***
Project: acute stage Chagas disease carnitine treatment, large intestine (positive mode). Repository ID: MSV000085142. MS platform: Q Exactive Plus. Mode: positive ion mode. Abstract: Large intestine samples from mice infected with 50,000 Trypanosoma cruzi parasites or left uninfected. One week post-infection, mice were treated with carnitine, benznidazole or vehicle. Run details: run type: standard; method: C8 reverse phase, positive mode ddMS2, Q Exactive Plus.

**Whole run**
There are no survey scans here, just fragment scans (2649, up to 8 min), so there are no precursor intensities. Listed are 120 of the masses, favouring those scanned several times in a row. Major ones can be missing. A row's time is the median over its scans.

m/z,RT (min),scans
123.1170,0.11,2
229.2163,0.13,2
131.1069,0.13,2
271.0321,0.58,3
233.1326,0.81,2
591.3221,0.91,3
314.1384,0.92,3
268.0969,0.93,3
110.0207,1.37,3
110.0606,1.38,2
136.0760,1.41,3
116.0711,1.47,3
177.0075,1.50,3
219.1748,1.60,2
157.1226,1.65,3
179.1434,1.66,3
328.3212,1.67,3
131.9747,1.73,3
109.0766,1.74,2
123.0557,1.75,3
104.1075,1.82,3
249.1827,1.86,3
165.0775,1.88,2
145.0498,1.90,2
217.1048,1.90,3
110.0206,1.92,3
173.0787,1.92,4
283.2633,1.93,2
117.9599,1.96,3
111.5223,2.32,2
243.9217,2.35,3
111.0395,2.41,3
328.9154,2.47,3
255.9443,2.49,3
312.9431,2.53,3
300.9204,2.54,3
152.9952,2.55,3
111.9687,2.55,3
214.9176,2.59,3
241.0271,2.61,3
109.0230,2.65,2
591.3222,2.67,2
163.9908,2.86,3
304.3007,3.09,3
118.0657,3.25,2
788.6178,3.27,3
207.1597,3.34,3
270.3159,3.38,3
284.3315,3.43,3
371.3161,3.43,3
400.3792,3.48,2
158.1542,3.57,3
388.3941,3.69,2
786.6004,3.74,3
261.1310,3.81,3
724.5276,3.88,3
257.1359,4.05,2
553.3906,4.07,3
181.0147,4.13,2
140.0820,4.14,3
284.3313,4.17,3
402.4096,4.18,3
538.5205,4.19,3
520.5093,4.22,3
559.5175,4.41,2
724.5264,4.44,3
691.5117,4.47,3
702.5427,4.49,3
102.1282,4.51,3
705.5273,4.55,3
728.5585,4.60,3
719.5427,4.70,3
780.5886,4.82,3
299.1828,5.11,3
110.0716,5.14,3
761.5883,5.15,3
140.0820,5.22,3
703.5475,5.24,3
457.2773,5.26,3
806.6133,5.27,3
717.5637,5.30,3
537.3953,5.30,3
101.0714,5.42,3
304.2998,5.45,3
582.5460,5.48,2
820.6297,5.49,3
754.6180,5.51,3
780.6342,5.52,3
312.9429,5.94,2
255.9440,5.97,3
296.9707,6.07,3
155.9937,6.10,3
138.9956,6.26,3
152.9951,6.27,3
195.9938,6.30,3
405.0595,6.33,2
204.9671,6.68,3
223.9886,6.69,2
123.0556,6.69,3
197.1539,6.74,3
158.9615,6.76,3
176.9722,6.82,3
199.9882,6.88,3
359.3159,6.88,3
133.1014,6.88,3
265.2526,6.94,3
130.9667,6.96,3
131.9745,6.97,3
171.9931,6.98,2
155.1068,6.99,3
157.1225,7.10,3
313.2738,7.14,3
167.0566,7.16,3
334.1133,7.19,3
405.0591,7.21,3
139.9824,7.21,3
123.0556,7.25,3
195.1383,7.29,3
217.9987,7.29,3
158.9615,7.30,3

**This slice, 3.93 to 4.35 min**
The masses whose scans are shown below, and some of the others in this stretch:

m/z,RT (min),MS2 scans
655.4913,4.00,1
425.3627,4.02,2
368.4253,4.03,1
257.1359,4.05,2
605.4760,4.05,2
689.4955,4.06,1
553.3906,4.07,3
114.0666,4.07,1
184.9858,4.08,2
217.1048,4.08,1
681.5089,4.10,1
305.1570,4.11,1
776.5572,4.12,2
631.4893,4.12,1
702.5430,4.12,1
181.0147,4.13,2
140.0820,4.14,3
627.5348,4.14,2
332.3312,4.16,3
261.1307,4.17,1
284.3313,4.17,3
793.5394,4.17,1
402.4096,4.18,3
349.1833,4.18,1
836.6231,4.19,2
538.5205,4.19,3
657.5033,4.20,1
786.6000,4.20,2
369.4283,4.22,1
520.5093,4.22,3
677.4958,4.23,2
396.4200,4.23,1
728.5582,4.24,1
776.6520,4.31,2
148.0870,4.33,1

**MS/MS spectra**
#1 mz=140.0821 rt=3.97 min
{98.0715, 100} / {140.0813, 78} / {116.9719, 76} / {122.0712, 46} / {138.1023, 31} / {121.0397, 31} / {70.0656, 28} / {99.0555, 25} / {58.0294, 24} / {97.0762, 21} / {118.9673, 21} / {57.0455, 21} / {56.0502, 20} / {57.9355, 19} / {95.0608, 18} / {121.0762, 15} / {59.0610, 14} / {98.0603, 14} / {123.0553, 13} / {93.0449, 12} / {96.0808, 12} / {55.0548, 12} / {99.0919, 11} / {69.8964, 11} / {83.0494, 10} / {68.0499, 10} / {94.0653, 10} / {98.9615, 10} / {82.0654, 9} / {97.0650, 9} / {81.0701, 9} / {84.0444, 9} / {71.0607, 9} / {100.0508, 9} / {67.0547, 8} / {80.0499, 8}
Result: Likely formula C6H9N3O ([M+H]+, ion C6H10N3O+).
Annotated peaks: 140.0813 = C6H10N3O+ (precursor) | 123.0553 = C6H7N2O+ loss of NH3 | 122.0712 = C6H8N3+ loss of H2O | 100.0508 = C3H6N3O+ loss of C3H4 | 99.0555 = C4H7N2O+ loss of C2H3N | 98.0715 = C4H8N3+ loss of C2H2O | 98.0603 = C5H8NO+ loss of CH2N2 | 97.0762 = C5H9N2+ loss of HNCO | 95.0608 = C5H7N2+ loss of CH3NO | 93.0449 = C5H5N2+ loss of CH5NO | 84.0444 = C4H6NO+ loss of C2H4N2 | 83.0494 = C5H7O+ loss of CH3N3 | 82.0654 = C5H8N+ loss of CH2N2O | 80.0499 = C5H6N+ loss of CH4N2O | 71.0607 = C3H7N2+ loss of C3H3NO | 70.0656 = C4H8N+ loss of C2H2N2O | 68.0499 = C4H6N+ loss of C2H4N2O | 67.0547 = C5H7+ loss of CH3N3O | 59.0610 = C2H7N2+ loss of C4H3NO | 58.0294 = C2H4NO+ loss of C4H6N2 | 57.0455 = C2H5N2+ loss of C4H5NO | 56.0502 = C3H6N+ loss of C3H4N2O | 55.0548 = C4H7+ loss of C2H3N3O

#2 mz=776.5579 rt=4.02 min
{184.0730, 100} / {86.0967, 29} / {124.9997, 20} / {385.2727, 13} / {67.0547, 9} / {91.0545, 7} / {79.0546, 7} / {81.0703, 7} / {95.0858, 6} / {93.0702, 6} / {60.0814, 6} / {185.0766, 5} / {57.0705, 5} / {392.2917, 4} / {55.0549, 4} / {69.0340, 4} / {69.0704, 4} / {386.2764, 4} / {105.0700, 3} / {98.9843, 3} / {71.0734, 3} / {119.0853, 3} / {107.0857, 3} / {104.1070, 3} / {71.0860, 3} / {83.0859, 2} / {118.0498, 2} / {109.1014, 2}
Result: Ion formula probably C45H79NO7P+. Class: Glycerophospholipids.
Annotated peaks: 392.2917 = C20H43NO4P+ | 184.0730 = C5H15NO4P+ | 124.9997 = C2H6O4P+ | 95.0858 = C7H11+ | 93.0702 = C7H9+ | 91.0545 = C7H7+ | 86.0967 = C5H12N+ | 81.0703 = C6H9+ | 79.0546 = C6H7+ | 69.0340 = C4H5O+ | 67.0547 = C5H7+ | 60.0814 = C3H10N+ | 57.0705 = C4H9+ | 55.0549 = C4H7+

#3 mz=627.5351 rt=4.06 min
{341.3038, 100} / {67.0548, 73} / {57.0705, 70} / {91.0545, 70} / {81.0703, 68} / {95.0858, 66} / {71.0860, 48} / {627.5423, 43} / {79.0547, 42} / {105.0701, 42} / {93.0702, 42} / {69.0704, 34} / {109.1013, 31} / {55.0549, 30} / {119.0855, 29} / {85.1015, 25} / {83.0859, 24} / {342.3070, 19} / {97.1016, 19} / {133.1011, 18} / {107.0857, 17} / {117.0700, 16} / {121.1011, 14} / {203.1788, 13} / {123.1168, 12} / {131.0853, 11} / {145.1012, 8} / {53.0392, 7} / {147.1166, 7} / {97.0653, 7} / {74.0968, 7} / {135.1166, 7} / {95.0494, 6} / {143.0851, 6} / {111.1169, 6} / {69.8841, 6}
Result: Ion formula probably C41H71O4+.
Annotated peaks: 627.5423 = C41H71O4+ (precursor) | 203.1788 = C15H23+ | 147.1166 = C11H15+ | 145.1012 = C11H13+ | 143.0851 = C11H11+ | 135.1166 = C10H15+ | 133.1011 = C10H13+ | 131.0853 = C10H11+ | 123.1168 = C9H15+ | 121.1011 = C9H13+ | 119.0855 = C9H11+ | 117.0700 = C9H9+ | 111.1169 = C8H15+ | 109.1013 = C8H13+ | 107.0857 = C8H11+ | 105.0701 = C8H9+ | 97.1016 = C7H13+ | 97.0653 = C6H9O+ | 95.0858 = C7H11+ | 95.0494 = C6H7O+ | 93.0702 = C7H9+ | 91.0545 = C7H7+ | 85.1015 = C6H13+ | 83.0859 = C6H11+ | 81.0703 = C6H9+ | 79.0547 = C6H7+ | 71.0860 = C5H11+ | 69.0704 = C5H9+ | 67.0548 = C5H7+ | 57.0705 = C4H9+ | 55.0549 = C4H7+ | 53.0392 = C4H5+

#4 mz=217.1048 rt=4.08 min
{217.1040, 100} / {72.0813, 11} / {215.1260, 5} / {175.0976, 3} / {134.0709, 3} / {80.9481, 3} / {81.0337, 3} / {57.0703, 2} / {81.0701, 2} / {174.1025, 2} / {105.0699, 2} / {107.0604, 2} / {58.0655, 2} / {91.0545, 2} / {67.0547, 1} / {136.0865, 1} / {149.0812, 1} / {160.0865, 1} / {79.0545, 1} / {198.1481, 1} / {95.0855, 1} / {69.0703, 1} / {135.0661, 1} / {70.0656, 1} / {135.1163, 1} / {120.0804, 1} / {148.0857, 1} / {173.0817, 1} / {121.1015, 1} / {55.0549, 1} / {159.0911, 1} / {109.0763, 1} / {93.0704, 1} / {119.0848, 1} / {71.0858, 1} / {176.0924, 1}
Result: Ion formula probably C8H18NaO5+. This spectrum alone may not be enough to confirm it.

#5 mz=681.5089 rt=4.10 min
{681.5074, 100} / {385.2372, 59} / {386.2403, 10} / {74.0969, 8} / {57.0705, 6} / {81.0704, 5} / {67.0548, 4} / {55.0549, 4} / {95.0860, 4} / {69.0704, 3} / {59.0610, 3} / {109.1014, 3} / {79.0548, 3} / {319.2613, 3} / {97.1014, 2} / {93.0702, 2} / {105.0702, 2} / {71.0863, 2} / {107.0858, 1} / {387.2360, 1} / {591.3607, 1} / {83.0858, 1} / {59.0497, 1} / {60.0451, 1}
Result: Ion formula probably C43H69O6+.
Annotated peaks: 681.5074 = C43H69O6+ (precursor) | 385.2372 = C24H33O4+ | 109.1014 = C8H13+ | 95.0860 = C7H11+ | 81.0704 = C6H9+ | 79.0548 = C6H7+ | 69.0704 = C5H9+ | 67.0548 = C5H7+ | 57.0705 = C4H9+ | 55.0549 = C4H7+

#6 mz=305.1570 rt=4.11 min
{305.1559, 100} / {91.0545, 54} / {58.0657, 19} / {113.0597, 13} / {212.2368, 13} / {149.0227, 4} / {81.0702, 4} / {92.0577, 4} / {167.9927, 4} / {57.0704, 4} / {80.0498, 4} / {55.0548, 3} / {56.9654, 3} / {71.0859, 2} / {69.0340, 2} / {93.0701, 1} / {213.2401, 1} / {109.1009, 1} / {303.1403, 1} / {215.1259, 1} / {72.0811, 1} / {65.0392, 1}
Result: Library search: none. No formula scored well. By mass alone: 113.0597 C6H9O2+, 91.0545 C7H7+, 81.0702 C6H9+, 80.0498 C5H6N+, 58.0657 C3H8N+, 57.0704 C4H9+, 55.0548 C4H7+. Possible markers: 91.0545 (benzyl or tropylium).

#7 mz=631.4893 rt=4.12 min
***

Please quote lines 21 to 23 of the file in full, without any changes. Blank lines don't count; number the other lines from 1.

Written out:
328.3212,1.67,3
131.9747,1.73,3
109.0766,1.74,2